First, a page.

Big O Tires

Trading Cousins is the ultimate Kingstastic move

Trading Cousins is the ultimate Kingstastic move

There was a lot of complaining about the lack of defense in this year’s All-Star Game, as though last year’s All-Star Game didn’t happen.

But the Most Valuable Player, which was putatively Anthony Davis for scoring a record 52 points in front of his home crowd, was actually the man with the fewest minutes of all.

Yes, the man, the god, The DeMarcus Cousins. The Very Definition Of A Sacramento King, By Becoming An Ex-Sacramento King.

Cousins, now the second-best player on the New Orleans Pelicans, played only two minutes Sunday, the lowest total by any All-Star since Connie Hawkins in 1971, ostensibly because he told head coach Steve Kerr he was a little ouchy, but more likely because the Kings were frantically trying to trade him and didn’t want him hurting himself in a game with even no contact whatsoever.

Not during the All-Star Break, mind you. DURING THE ALL-STAR GAME ITSELF! Adam Silver must have been vomiting hedgehogs into a bucket at the very thought.

As it turns out, the Kings, who have sworn up and down that they would never consider trading Cousins, did that very thing, closing a deal to send Cousins and forward Omri Casspi to the New Orleans Pelicans for a first and second-round pick in the upcoming draft, Tyreke Evans, Langston Galloway (who is likely to be waived in true Kings fashion) and 2016 first-rounder Buddy Hield.

You remember Buddy Hield. He’s the guy who clocked Cousins in the joy division going around a Cousins pick during the last Pelicans-Kings game, and got tossed for doing so.

In other words, the Kings prefer the guy who punched their best player in the goolies to their best player. This is so Kingsy.

But on the back end, Cousins’ agent, Jarinn Akana, said Cousins is disinclined to sign a long-term contract with his next team, making him a rental who could some day return to Sacramento in a Groundhog's Day remake that would cause the Oroville Dam to get up and walk off the job.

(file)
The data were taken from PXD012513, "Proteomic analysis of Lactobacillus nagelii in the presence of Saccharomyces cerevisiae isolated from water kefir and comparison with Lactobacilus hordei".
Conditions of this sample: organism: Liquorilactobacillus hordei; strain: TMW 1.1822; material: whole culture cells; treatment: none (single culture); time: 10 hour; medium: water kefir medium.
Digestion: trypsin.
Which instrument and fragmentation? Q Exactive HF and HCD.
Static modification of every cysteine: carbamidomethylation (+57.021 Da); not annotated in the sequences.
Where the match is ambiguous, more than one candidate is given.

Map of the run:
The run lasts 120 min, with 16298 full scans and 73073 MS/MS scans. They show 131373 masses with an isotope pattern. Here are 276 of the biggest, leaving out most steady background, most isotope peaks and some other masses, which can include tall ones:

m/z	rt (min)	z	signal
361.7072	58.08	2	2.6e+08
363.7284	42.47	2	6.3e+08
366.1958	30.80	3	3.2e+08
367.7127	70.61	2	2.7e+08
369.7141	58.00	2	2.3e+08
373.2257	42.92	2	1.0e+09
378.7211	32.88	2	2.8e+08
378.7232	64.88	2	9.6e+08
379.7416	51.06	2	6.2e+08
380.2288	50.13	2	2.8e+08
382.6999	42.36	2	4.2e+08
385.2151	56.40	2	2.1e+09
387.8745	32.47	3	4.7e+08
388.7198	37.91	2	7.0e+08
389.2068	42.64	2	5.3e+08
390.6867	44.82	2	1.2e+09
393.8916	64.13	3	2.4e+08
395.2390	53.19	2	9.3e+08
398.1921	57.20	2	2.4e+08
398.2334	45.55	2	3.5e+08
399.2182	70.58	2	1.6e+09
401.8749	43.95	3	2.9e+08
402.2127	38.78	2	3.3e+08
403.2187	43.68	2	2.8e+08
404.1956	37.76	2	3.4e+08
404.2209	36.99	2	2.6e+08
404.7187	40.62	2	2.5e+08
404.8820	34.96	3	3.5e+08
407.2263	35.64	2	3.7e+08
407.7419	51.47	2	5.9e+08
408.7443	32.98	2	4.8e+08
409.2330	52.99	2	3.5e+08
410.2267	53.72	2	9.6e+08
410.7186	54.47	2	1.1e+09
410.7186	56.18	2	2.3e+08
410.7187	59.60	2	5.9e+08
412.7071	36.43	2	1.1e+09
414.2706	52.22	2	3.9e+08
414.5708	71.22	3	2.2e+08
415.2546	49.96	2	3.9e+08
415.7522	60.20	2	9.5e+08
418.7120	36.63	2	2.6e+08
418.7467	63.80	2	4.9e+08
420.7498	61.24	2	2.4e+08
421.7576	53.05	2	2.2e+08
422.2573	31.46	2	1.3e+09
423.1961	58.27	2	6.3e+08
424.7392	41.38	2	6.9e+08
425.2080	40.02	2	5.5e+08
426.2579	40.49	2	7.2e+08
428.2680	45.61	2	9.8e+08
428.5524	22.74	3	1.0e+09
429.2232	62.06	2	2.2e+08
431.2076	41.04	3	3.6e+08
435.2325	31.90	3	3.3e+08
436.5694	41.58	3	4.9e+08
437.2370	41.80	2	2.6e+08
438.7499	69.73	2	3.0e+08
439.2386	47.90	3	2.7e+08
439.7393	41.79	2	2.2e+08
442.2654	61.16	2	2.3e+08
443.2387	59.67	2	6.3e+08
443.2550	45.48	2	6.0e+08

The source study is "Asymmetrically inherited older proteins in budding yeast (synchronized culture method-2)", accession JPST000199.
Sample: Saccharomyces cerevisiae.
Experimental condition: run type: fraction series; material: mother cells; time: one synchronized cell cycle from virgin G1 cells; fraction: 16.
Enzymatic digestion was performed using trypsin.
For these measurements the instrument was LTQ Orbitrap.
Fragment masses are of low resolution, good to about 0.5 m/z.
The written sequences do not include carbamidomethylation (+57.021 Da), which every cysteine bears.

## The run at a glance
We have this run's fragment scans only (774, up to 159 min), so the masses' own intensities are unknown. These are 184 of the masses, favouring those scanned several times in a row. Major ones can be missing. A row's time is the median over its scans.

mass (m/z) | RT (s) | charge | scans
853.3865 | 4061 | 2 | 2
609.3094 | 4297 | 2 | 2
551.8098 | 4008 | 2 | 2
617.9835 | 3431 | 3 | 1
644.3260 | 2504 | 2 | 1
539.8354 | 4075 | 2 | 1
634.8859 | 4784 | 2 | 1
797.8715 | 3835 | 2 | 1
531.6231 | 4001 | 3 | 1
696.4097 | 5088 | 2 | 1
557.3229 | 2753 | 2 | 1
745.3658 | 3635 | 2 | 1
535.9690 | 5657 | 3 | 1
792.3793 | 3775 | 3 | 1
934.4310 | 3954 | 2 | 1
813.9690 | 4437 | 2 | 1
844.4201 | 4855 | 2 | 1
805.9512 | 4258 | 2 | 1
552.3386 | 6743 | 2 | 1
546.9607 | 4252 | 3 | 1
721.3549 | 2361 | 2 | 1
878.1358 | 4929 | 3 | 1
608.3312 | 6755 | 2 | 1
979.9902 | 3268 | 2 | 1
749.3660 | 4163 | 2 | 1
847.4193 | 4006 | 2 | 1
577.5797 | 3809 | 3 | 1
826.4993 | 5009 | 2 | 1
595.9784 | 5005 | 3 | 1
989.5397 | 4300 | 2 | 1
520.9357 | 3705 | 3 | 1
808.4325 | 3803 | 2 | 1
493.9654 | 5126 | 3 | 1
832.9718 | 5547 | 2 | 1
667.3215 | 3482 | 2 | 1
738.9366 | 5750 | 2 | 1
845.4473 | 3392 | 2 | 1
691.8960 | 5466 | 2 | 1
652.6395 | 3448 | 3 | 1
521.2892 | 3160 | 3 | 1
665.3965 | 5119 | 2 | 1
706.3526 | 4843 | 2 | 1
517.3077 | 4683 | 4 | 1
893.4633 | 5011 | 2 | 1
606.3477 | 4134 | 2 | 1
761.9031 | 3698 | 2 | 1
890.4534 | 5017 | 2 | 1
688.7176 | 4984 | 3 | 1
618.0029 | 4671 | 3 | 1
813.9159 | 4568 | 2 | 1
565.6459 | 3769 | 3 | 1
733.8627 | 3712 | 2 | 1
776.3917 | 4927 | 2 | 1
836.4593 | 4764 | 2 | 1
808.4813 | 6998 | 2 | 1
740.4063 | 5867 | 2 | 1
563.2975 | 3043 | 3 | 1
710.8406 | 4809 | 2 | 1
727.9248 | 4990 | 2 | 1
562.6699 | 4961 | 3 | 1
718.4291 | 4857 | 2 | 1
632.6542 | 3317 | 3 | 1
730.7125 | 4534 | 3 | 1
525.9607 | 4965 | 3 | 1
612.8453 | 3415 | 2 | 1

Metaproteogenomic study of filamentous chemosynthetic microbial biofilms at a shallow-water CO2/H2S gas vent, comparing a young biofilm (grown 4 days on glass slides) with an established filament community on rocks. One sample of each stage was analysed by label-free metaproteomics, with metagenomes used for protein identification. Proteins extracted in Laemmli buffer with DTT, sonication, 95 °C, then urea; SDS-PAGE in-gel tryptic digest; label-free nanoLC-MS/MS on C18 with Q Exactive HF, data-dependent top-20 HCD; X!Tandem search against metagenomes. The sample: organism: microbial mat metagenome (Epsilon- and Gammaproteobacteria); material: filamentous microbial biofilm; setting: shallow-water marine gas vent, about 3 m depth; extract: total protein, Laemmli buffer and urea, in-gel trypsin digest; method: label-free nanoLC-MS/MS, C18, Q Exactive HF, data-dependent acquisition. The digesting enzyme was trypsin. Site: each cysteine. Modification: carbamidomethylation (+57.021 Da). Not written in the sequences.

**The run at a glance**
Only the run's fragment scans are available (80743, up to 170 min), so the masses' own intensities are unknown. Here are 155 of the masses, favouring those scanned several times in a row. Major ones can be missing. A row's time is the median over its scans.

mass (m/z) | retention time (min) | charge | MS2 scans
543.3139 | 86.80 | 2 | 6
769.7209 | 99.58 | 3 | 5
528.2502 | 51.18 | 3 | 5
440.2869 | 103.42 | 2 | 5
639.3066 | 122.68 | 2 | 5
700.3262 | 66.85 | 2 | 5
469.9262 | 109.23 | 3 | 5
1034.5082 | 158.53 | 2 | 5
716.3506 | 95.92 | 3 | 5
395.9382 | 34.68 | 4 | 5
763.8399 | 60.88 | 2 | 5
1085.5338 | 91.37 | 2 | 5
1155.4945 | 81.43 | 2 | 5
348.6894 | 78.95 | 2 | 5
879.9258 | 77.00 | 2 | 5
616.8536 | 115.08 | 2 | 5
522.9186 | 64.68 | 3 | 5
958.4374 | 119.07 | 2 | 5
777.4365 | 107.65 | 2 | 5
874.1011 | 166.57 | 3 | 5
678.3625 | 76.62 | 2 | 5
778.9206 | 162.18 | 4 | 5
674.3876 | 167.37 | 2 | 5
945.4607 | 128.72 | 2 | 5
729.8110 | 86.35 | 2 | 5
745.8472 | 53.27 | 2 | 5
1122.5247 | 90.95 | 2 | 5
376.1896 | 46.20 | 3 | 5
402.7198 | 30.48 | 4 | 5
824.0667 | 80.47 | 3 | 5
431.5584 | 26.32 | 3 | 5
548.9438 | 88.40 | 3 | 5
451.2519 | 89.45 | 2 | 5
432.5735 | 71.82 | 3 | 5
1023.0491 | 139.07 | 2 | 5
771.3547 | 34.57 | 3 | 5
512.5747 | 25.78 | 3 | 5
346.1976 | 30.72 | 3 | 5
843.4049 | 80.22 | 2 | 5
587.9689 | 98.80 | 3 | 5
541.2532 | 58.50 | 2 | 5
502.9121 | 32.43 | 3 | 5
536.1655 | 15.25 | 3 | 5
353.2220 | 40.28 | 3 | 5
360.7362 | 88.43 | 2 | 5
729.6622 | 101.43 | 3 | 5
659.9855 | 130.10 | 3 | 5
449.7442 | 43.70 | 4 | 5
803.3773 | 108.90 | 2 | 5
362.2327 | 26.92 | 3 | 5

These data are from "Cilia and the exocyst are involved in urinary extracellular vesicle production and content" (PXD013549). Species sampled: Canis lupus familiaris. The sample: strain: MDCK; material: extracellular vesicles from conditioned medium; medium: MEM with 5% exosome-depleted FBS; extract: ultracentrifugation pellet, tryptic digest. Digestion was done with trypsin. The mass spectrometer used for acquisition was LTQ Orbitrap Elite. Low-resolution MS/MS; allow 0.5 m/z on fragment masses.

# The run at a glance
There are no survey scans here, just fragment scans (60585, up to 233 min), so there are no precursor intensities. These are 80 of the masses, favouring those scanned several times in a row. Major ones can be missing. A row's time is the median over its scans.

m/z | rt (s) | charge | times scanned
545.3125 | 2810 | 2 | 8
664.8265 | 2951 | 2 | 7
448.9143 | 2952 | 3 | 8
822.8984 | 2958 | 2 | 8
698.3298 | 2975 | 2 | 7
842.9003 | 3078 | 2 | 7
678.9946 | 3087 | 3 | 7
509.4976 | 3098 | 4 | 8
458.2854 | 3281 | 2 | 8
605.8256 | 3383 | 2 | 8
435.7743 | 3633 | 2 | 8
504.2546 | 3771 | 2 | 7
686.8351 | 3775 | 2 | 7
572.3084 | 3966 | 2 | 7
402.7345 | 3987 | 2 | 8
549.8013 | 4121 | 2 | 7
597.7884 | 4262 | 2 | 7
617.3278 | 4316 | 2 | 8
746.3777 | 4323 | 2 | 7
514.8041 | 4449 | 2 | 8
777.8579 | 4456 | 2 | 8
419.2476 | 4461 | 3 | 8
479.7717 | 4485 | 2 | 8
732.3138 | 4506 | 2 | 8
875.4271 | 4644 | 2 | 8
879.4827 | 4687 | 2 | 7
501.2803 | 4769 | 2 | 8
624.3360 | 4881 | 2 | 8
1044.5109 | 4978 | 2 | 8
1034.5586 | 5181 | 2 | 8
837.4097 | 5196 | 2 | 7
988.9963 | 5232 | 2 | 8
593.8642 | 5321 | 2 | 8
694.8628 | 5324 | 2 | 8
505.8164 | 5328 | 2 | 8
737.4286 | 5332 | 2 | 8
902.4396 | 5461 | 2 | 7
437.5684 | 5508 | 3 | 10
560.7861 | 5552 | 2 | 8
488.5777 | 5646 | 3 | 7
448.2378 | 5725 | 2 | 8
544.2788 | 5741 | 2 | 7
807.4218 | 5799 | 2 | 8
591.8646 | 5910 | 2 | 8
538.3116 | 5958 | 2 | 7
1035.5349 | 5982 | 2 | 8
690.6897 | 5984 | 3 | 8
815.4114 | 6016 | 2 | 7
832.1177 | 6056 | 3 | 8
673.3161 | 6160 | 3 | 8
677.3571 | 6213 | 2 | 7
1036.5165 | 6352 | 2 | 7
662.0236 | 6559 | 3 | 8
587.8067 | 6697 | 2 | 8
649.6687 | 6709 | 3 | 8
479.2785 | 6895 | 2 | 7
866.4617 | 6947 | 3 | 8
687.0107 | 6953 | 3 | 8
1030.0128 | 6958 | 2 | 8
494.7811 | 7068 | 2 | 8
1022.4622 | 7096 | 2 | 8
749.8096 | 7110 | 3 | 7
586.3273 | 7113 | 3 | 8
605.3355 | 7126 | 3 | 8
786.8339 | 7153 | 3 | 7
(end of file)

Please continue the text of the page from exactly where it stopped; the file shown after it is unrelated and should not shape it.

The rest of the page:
This too is so Kingsy.

This is the greatness of the Kings. They blew up the All-Star weekend during the game itself. They blew it up trying to get rid of their best player when they are within fighting distance of their first playoff spot in 11 years. They blew it up after saying they weren’t considering trading the dynamite at all.

Kingsy, Kingsy, Kingsy. It’s Kingstastic!

And the best part of it all is that the trade leaves everyone deflated and confused and ultimately angry, while the Kings undervalued their only marketable player to invest in a future they have mocked for decades.

You know what we;’re talking about. Gimme a K! Gimme an I! Gimme an N-G-S, throw an extraneous Y on the end of it what does it spell?

Yeah. Right.

It’s remarkable thing, being a King. While we have all amused ourselves with the machinations of the thick-as-two-short-planks New York Knicks and Carmelo Anthony, the Kings have been Kinging this way for most of the last 35 years.

And now, they have decided to feed their obsession with the Golden State Warriors by running even further away from them, by tossing their only bargaining chip for a future player or players that they typically ruin, and Buddy Hield, who just found out that even at these prices life can still be cruel.